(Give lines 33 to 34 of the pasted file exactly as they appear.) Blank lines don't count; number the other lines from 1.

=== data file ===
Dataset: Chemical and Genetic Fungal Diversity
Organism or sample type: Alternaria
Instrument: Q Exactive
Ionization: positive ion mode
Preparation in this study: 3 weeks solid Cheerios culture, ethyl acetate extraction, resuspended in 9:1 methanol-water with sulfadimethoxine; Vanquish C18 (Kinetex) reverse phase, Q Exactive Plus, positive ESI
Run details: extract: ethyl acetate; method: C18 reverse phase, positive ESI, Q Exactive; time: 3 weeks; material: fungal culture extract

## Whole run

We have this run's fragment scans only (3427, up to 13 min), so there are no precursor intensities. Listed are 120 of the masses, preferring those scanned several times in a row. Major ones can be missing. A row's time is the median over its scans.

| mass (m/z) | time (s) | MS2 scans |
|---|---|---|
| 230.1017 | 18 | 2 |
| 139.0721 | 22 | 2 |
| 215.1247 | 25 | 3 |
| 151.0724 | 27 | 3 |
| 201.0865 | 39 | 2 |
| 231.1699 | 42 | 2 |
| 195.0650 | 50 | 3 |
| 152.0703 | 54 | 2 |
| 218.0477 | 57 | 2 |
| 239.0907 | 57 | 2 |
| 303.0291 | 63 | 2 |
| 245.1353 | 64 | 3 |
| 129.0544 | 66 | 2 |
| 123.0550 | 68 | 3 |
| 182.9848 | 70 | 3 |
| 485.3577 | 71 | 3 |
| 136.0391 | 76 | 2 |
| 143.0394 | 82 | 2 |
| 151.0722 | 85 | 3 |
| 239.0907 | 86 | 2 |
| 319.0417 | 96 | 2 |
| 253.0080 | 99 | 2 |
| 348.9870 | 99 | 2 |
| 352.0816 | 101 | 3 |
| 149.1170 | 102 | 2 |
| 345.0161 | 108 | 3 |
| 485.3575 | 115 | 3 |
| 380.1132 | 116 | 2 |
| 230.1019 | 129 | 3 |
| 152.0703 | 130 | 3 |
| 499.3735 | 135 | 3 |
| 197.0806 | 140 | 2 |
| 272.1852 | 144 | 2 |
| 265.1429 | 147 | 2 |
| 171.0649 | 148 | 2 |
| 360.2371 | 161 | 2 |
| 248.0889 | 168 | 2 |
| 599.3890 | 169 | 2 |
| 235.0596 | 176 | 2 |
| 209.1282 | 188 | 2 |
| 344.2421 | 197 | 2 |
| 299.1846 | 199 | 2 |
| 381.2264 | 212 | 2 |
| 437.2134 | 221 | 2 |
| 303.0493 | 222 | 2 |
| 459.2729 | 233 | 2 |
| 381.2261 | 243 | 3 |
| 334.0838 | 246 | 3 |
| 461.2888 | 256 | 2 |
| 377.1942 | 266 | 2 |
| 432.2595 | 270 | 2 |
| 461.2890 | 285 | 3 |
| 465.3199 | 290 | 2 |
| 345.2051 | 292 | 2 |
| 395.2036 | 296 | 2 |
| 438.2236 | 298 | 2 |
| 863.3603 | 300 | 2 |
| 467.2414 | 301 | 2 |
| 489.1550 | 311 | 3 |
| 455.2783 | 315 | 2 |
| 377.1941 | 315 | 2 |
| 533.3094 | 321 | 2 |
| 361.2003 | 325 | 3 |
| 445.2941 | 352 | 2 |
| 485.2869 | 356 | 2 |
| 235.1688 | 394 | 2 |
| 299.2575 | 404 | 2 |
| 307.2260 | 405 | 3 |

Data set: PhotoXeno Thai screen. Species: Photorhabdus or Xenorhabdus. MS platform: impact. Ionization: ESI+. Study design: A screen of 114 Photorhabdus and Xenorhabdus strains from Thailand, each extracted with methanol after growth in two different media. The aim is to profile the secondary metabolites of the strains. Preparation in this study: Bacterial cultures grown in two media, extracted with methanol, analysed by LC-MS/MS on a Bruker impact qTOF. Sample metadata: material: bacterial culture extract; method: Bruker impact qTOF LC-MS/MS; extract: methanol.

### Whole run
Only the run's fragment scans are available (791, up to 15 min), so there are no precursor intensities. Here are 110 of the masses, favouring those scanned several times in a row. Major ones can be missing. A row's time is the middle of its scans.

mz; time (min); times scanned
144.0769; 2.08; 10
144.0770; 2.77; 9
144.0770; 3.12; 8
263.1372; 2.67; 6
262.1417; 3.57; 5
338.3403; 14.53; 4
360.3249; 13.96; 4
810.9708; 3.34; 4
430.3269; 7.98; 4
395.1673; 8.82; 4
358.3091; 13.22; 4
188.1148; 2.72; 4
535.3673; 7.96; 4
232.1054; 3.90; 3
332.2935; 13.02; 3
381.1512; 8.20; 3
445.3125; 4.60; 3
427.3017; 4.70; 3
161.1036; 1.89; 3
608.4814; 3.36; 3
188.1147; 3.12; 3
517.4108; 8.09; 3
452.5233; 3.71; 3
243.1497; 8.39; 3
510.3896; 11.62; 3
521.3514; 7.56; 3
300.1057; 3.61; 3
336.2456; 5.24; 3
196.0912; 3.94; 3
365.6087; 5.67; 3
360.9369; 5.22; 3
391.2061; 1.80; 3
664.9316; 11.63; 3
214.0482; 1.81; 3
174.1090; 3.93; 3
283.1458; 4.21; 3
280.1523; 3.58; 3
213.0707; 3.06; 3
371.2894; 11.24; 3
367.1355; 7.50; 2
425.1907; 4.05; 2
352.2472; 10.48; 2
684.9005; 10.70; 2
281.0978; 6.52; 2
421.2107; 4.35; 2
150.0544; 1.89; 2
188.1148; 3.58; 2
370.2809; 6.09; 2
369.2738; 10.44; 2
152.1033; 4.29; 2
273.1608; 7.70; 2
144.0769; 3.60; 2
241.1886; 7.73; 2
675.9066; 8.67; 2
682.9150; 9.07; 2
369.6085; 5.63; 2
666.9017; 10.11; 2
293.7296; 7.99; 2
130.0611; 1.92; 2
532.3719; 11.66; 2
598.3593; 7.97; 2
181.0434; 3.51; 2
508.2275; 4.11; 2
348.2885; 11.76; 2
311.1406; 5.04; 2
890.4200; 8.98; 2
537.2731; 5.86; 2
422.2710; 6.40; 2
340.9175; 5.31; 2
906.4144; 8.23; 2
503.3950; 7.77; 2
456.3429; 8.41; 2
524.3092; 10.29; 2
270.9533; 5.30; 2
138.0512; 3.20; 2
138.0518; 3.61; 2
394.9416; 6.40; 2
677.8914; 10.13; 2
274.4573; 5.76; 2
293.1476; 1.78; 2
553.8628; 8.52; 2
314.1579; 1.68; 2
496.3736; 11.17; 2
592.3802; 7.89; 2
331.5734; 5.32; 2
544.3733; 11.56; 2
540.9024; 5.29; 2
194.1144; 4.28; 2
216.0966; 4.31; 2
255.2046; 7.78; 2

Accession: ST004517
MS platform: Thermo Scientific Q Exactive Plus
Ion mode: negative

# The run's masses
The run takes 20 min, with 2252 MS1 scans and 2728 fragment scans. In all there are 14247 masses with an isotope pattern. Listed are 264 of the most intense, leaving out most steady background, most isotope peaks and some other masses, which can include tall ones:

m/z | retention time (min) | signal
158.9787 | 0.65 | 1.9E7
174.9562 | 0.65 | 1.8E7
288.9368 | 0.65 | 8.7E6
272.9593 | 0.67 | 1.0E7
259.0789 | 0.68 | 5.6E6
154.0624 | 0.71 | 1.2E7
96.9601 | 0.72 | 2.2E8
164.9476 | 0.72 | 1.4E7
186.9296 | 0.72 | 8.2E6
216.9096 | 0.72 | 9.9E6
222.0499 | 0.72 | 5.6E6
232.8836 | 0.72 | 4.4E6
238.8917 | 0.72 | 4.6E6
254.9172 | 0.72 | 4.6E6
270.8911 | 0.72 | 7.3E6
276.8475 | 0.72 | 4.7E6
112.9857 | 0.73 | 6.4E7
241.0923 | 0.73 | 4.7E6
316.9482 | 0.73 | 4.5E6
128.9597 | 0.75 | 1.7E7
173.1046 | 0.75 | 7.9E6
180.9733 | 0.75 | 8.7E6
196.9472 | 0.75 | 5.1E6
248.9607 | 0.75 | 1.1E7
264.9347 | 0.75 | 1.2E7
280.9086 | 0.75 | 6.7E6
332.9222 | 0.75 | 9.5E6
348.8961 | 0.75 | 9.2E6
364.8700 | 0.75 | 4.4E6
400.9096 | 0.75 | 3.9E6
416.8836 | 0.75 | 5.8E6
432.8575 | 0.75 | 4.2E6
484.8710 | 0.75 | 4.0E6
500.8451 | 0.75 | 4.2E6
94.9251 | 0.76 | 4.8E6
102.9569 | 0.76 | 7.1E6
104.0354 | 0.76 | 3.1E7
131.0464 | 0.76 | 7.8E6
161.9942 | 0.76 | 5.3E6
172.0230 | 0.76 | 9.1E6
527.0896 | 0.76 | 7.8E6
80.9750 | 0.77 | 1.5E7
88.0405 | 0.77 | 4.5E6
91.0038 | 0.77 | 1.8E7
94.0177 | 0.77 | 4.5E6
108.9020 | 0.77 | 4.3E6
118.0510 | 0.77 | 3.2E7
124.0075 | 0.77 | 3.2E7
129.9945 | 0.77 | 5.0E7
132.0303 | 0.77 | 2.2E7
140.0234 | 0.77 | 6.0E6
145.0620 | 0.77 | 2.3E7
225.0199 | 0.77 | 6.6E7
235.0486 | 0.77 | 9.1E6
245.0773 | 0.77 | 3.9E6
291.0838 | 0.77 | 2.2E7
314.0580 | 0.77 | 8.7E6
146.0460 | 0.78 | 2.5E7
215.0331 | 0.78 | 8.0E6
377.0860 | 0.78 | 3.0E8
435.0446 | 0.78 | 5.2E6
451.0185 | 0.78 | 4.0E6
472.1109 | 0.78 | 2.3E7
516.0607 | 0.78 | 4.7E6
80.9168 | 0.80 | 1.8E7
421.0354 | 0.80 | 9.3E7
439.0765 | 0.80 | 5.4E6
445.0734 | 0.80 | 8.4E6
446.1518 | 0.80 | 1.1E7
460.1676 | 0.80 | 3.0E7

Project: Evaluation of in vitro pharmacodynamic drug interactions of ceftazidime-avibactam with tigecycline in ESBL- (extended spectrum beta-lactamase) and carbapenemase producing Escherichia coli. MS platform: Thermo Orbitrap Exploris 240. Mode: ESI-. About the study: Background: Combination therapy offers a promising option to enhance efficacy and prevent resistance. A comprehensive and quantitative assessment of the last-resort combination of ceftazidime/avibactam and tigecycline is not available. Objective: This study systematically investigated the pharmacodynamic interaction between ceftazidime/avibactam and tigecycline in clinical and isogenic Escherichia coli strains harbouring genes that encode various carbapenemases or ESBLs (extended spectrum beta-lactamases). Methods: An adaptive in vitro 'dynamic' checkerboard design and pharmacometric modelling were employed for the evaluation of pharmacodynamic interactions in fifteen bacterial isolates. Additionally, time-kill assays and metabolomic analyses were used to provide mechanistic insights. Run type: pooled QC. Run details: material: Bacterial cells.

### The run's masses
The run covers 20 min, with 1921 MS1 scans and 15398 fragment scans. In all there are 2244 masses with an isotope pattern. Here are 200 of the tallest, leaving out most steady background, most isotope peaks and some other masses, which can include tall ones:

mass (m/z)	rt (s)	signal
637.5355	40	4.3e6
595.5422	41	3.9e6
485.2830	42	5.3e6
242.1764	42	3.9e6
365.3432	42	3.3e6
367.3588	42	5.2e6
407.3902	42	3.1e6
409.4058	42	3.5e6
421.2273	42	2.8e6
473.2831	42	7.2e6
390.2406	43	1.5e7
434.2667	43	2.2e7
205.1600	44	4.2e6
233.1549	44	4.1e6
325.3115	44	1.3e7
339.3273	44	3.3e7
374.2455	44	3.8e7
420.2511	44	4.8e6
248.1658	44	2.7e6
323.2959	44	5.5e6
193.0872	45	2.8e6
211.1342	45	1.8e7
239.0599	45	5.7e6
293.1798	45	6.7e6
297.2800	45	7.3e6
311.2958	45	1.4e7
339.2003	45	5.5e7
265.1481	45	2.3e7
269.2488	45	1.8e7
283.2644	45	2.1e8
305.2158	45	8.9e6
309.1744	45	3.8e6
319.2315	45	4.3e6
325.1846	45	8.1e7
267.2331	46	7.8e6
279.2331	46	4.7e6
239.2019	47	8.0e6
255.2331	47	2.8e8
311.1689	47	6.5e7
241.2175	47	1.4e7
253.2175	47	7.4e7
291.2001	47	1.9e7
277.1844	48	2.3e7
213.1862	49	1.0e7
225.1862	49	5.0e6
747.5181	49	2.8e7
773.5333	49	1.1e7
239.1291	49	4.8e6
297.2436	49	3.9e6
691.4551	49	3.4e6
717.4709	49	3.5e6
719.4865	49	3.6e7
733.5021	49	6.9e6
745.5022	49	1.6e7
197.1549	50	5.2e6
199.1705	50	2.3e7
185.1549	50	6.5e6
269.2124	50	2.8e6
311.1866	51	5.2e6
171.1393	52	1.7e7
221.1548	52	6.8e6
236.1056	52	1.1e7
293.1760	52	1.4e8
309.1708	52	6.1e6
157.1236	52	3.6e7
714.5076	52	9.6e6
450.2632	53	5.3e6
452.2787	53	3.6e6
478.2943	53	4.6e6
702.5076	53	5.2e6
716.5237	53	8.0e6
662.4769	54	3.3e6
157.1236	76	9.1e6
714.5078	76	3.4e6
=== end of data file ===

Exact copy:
| 348.9870 | 99 | 2 |
| 352.0816 | 101 | 3 |